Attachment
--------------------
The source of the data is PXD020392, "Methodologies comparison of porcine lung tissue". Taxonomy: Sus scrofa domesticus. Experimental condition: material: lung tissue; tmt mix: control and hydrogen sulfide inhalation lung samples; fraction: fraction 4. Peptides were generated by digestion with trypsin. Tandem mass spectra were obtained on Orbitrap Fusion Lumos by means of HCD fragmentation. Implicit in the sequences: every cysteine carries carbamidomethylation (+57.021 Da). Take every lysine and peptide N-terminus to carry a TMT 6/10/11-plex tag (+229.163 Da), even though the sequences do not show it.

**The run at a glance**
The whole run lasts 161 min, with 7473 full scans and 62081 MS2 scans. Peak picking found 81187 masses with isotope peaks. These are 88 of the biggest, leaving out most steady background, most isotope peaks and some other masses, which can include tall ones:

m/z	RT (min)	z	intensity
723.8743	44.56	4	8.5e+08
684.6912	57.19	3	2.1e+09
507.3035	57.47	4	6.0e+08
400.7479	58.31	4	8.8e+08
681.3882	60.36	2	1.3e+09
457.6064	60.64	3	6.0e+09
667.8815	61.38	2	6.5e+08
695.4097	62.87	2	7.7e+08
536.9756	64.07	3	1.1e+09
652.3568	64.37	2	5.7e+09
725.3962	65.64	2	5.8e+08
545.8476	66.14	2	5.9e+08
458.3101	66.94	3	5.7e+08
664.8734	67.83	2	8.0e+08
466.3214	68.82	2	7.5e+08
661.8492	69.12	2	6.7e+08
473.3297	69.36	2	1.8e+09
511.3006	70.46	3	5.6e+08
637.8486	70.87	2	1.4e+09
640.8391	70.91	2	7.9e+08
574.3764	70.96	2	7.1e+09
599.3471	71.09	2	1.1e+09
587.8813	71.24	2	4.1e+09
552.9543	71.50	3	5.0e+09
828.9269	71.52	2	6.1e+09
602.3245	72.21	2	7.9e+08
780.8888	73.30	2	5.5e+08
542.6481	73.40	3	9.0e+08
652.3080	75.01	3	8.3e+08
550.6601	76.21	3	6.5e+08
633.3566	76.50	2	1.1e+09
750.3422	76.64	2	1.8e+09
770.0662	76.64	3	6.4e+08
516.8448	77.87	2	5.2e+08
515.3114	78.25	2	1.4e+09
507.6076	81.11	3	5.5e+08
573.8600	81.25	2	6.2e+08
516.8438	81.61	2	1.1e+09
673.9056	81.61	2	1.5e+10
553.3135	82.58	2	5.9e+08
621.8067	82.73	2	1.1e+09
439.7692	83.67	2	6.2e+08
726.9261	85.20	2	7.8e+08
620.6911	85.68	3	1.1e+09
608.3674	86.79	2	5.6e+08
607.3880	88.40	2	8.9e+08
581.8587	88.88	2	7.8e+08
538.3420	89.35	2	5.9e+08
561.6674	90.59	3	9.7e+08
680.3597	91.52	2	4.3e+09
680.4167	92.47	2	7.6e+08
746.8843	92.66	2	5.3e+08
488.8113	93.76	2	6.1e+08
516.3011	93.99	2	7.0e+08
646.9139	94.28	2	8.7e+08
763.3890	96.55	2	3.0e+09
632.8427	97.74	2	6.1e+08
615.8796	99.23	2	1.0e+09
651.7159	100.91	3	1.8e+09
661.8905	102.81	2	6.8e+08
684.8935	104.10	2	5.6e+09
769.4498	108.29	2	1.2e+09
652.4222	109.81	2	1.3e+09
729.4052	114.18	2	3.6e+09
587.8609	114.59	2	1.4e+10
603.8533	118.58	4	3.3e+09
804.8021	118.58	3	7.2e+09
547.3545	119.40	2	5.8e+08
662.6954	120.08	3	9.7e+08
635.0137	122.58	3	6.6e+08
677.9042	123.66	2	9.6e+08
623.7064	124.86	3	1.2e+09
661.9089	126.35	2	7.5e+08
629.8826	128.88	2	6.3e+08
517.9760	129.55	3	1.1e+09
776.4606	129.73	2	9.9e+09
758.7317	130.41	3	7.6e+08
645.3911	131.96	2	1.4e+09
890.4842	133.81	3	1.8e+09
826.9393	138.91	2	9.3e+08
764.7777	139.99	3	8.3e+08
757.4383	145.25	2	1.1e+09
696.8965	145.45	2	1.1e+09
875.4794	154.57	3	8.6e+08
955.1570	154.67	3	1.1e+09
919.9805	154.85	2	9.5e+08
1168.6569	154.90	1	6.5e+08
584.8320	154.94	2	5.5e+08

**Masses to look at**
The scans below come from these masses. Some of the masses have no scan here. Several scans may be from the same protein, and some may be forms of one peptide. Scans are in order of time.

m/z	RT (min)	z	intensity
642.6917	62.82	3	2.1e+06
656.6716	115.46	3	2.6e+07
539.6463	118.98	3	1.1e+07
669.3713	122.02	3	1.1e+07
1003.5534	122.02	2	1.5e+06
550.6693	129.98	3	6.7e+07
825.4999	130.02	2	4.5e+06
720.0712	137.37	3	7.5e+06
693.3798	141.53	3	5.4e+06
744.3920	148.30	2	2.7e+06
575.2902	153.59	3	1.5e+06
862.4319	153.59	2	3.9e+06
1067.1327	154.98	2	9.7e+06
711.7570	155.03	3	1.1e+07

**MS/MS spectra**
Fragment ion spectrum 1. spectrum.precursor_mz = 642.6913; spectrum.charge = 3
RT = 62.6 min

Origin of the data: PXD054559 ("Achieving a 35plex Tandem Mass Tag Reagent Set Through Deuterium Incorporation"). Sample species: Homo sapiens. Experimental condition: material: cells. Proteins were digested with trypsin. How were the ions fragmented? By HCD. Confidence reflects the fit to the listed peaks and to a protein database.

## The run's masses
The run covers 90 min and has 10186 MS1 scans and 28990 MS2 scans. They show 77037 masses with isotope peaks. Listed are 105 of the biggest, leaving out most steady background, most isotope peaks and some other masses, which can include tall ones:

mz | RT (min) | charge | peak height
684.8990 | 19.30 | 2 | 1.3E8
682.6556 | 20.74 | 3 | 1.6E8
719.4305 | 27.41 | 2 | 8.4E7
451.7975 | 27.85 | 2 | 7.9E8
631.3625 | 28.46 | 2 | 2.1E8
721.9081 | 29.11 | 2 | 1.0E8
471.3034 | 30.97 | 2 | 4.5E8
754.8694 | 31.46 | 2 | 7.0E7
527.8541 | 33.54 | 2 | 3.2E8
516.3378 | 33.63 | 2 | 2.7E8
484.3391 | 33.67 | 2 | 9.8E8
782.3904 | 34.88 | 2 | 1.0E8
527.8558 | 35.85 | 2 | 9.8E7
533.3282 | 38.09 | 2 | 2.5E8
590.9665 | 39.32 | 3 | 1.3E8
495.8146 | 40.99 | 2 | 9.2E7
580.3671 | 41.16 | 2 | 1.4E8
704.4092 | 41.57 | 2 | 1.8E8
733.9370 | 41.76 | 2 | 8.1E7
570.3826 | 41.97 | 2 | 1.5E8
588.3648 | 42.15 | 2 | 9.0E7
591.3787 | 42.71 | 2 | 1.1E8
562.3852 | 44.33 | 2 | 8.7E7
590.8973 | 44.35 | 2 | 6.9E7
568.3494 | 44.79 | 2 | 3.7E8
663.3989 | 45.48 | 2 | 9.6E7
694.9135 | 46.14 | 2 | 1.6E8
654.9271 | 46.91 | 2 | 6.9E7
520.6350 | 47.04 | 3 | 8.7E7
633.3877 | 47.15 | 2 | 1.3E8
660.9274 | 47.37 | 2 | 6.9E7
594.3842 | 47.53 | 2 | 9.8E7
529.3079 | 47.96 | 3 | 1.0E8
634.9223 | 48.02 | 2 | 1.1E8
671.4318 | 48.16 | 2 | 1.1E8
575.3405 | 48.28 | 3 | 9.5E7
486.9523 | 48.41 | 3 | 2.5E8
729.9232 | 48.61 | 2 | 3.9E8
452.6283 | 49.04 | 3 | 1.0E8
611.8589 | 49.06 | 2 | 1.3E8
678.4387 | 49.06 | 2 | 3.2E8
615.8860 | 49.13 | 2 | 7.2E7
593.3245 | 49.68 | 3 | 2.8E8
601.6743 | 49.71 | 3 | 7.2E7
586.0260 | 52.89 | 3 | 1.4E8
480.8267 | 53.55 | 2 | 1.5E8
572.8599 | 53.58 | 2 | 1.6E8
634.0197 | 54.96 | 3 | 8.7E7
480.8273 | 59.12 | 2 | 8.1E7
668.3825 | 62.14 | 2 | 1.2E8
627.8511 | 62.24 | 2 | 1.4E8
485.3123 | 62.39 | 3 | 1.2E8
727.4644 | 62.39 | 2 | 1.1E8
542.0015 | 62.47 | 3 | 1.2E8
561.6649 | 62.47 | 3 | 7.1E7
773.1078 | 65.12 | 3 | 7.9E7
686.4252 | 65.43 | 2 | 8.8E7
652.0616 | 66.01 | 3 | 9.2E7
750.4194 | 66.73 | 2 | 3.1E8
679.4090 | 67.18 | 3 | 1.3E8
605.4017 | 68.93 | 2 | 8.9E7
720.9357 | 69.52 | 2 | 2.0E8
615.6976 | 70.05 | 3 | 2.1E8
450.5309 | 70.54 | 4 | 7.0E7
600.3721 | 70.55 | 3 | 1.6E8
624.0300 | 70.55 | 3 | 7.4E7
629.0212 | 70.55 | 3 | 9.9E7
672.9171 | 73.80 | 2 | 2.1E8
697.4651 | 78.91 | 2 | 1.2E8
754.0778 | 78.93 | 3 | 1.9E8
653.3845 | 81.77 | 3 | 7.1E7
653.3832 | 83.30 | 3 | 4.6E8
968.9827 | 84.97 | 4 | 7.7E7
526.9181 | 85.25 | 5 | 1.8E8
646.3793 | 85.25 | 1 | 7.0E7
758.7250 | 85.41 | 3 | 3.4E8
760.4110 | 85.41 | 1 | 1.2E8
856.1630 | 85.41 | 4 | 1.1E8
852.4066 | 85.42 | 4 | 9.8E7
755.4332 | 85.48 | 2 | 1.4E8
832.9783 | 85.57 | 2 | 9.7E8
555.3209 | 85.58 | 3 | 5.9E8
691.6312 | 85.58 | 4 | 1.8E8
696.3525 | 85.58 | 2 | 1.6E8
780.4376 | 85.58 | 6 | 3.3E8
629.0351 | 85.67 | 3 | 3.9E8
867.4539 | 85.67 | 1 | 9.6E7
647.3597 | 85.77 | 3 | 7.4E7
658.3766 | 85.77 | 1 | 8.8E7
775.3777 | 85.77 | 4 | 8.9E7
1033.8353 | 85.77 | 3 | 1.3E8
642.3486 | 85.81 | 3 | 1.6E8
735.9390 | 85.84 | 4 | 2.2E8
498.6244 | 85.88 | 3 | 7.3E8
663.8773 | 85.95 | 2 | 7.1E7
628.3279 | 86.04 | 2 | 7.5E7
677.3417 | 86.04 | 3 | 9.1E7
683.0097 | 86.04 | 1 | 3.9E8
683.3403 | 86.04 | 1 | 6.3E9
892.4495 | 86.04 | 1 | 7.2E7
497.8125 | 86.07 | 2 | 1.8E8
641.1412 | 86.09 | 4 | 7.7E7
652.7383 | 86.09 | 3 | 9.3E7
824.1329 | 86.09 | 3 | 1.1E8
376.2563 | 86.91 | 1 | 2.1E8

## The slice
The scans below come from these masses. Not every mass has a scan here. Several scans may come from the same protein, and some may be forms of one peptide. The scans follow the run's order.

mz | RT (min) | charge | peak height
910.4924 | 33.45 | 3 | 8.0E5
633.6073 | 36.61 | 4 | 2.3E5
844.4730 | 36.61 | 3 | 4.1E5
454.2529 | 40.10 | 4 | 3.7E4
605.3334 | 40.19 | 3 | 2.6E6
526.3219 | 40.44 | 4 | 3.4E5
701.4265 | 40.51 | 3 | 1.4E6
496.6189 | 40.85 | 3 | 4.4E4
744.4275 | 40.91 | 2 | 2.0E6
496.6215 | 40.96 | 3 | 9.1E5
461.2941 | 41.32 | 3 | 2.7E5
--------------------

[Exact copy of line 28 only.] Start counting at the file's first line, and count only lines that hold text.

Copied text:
552.9543	71.50	3	5.0e+09